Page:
Reunifying the Johnson City-Kingsport-Bristol region to one Metropolitan Statistical Area (MSA) status picked up momentum last month. The reasoning for the change is based on the reality that the region is one economic marketplace and needs single MSA status in today’s data-driven world and that the combined commuting patterns would meet the Census Bureau benchmark for merging the Johnson City MSA and Kingsport-Bristol MSAs.
It’s a good idea.
A blog by President of Mitch Cox Realtor, Inc. John Speropulos sparked the conversations. It was read and shared by several thousand influencers. The Business Journal reprinted it. And the Kingsport-Times News published an editorial endorsing reunification. With that done, it was time for a next step would move the conversation along.
Robert Sivinski is the Office of Management and Budget (OBM) point person for MSA delineation questions. He patiently listened to an explanation of why the 10 counties comprising the old Johnson City-Kingsport-Bristol MSA should be reunited. He also explained how the review committee works. OMB plans to release its next delineations update by the end of this year. Then he did something unexpected. He said he would contact the folks at the Census Bureau and ask them to take a look at the most current report on commute patterns data for our area to see if there was a quick path to reunification.
Here’s the result:
“Qualification of two metropolitan statistical areas to merge into a single one is based on commuting ties: commuting between the central counties of the two areas must meet a required minimum to permit merging them.
” More specifically, in order for two areas to merge into a single metro area, the area with the less populous central county or set of central counties needs to have either: (1) at least 25 percent of employed residents of those central counties working in the central county or counties of the other area, or (2) at least 25 percent of the employment in its central county(ies) is filled by workers living in the central county or counties of the other area. The Johnson City area does not qualify to merge with the Kingsport area because less than 25 percent (14 percent) of the employed residents of Johnson City’s central counties (Carter County, TN and Washington County, TN) work in Kingsport’s central counties (Hawkins County, TN, and Sullivan County, TN) and less than 25 percent (13 percent) of the employment in Johnson City’s central counties is filled by workers living in Kingsport’s central counties. Therefore, Johnson City and Kingsport are delineated as two separate metro areas.
“In addition, the Office of Management and Budget delineates combined statistical areas (CSAs). CSAs are larger, looser-knit regions than their component metropolitan or micropolitan statistical areas. Adjacent metropolitan and micropolitan statistical areas form a CSA when specified, commuting-based criteria are met. The resulting CSA complements but does not supersede the component metropolitan and micropolitan statistical areas, which retain separate identities. Under those standards, the Kingsport-Bristol-Bristol, TN-VA Metropolitan Statistical Area and the Johnson City, TN Metropolitan Statistical Area do qualify to combine with each other.”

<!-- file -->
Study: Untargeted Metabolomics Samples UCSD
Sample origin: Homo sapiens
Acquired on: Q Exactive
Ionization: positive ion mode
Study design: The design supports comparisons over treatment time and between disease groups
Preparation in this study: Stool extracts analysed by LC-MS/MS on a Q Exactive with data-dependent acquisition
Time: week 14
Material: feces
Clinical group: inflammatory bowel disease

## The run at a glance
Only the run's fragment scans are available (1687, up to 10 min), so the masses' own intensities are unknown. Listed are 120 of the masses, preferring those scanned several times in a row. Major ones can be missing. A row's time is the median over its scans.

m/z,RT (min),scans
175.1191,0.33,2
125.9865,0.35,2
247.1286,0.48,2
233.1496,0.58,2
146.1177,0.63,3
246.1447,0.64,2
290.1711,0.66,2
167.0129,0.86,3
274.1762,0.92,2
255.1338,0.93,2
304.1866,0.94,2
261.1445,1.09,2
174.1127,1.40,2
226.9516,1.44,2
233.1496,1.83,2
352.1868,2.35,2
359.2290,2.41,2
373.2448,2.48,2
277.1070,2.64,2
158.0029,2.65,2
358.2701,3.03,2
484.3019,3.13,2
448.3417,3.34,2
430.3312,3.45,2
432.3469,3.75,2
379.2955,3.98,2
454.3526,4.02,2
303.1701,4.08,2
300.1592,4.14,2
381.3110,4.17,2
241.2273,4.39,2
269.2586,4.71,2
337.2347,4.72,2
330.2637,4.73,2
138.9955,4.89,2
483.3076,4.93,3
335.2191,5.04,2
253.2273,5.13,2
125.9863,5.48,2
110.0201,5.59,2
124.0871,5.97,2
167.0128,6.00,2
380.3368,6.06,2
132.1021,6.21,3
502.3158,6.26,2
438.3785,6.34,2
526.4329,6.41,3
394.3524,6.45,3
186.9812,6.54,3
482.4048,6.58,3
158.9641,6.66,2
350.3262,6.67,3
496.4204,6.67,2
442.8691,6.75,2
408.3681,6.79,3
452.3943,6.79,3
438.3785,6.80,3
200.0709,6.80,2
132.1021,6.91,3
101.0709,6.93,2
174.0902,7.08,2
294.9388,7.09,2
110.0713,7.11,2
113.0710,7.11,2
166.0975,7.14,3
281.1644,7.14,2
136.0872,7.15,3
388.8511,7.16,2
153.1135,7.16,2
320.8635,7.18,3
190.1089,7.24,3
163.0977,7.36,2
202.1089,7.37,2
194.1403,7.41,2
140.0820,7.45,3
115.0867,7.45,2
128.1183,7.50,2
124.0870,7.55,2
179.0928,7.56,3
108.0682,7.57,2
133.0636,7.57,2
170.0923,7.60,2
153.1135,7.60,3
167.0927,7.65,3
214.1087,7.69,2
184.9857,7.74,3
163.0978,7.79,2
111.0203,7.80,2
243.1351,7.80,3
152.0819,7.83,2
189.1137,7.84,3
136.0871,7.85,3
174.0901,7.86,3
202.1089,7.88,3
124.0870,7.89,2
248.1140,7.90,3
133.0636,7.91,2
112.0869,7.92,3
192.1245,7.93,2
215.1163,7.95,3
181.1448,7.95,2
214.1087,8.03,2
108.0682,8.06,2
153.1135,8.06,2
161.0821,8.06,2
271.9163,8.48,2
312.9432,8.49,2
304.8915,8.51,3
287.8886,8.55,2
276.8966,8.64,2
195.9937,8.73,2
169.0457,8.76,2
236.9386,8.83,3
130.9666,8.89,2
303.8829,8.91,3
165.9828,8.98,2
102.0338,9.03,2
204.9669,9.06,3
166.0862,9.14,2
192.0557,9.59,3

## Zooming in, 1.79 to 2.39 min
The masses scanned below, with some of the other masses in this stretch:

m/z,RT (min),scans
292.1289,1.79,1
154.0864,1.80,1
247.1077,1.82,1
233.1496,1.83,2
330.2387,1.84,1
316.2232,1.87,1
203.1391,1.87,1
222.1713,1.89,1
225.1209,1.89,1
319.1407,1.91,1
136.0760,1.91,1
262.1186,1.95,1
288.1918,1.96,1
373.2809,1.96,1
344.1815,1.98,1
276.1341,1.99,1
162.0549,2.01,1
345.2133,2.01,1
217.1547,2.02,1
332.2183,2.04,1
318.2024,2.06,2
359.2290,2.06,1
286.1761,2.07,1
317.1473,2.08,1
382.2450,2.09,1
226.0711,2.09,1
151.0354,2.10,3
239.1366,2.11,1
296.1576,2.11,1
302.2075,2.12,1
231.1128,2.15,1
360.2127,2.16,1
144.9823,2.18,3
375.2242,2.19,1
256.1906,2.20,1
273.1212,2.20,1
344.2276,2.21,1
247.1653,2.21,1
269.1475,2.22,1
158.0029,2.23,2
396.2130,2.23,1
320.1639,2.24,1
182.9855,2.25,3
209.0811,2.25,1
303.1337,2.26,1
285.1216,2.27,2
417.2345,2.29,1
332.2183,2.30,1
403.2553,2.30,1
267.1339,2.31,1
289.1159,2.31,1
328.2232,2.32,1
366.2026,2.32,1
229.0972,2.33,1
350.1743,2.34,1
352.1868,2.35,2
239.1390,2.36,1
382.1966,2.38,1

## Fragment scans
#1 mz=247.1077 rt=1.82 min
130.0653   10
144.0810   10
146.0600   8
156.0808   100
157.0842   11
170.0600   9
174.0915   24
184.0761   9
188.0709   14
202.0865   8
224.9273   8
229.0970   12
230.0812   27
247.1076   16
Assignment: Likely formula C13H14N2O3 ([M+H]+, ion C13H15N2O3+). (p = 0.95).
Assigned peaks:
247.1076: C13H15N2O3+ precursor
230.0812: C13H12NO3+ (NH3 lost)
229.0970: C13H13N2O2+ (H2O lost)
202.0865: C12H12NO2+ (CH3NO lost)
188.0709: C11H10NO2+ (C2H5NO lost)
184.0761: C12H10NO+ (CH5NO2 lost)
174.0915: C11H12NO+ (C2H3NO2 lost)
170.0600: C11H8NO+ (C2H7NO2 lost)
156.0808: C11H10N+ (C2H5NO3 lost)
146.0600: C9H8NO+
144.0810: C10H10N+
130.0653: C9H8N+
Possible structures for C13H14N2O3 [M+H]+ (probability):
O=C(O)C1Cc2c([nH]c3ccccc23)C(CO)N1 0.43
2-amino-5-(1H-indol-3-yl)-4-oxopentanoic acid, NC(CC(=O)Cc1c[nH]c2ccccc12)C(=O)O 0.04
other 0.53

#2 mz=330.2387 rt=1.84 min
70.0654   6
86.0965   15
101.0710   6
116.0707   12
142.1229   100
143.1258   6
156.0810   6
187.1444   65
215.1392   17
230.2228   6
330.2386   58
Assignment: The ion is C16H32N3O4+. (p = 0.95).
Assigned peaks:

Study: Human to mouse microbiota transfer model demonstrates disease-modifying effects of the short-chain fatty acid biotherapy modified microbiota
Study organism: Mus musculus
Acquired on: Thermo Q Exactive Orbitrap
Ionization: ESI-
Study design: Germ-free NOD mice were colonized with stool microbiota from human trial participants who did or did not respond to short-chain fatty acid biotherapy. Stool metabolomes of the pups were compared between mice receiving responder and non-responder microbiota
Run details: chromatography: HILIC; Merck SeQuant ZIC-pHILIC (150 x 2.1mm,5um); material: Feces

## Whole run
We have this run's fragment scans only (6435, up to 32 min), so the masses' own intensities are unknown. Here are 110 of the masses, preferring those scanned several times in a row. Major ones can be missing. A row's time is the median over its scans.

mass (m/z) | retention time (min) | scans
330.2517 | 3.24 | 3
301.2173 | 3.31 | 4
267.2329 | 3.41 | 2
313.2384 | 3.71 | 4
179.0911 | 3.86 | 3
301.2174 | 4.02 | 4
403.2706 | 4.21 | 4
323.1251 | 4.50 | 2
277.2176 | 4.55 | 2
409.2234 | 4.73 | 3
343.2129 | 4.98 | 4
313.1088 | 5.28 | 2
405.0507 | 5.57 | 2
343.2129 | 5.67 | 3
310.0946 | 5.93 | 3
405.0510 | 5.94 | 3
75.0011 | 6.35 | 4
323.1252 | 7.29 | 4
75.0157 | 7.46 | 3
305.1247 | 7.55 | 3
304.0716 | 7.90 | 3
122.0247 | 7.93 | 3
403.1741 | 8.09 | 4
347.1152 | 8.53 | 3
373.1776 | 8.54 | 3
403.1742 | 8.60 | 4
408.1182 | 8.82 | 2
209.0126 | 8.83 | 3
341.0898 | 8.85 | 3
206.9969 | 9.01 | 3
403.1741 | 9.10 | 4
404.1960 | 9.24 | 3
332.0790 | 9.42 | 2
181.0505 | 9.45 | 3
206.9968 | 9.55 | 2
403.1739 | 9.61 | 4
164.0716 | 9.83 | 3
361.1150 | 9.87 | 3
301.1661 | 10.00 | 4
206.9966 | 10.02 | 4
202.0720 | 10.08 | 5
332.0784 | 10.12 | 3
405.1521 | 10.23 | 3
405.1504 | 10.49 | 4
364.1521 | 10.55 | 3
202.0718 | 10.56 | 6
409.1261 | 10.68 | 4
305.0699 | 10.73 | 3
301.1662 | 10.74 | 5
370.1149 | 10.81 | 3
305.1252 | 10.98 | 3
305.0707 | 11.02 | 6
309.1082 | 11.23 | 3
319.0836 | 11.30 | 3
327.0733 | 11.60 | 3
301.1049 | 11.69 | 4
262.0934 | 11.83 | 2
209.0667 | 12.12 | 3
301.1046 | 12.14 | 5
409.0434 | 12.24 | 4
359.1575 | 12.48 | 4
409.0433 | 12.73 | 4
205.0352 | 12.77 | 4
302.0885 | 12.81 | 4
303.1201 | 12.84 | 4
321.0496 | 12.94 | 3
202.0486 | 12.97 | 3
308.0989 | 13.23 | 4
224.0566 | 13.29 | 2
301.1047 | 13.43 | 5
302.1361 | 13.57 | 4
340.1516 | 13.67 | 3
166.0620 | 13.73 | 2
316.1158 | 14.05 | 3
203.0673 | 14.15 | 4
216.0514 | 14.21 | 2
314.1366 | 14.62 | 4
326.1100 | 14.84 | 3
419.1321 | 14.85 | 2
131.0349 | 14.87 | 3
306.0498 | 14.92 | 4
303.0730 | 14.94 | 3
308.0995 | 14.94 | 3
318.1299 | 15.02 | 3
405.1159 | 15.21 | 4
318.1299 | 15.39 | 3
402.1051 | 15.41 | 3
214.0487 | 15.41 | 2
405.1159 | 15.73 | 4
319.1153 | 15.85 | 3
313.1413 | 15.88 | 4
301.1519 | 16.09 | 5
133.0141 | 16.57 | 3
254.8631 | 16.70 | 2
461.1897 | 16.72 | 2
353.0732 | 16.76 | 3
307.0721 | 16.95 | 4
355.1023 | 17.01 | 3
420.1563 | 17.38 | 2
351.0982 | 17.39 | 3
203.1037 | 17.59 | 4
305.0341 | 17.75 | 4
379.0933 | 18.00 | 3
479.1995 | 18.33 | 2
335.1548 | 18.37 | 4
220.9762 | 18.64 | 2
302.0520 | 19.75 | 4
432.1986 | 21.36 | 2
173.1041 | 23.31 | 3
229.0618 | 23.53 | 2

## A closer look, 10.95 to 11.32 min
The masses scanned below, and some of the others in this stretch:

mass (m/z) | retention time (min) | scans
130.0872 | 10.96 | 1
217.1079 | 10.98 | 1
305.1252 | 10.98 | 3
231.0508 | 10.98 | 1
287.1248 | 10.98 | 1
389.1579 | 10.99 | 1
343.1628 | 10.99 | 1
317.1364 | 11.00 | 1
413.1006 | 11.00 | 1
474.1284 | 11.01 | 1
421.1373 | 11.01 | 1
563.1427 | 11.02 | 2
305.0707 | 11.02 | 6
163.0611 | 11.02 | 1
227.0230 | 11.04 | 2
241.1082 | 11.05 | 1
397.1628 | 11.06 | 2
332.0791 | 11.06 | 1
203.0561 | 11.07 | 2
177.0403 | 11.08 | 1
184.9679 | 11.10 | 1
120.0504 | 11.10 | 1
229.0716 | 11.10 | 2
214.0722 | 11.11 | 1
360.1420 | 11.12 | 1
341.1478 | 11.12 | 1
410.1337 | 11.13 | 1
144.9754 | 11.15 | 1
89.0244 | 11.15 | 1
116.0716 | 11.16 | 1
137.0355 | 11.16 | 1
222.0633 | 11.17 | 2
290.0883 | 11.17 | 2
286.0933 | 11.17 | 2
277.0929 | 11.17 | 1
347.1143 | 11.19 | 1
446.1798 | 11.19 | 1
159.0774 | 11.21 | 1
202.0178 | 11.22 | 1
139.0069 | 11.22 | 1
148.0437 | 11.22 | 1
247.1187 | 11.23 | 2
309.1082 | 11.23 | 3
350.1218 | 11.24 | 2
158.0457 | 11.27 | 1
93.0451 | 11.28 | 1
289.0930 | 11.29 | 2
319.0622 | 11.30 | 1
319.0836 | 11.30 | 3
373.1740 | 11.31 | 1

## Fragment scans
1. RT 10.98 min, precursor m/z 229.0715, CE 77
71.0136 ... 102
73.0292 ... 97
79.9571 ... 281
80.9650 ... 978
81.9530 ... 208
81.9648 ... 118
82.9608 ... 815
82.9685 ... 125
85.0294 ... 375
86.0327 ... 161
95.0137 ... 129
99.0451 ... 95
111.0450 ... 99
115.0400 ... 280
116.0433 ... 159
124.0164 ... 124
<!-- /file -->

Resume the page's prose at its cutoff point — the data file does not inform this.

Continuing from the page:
So much for the idea of combining commuter data as a reunification short-cut. But Census releases a new study every year so as the region continues to grow and the commute patterns evolve there’s a potential path for a future change. And there’s also the long shot that the review committee would look at the combined commuter traffic if the case is pushed. But that would require a change or exception to existing delineations and that could be a bumpy road. Still, it’s one that might be worth traveling.
Reunification would have put the Tri-Cities close to – but not quite on – the top 100 MSAs in the nation list. It would have made things a little easier and using a combined commuter volume was an innovative idea. But here’s OMB’s position of the delineation process: OMB “does not take into account or attempt to anticipate any public or private sector nonstatistical uses that may be made of delineations. These areas are not designed to serve as a general-purpose geographic framework for nonstatistical activities or for use in program funding formulas.”
It’s a disappointing development. But it shouldn’t cap momentum to expand efforts to solidify that the region as one marketplace and should be recognized as just that.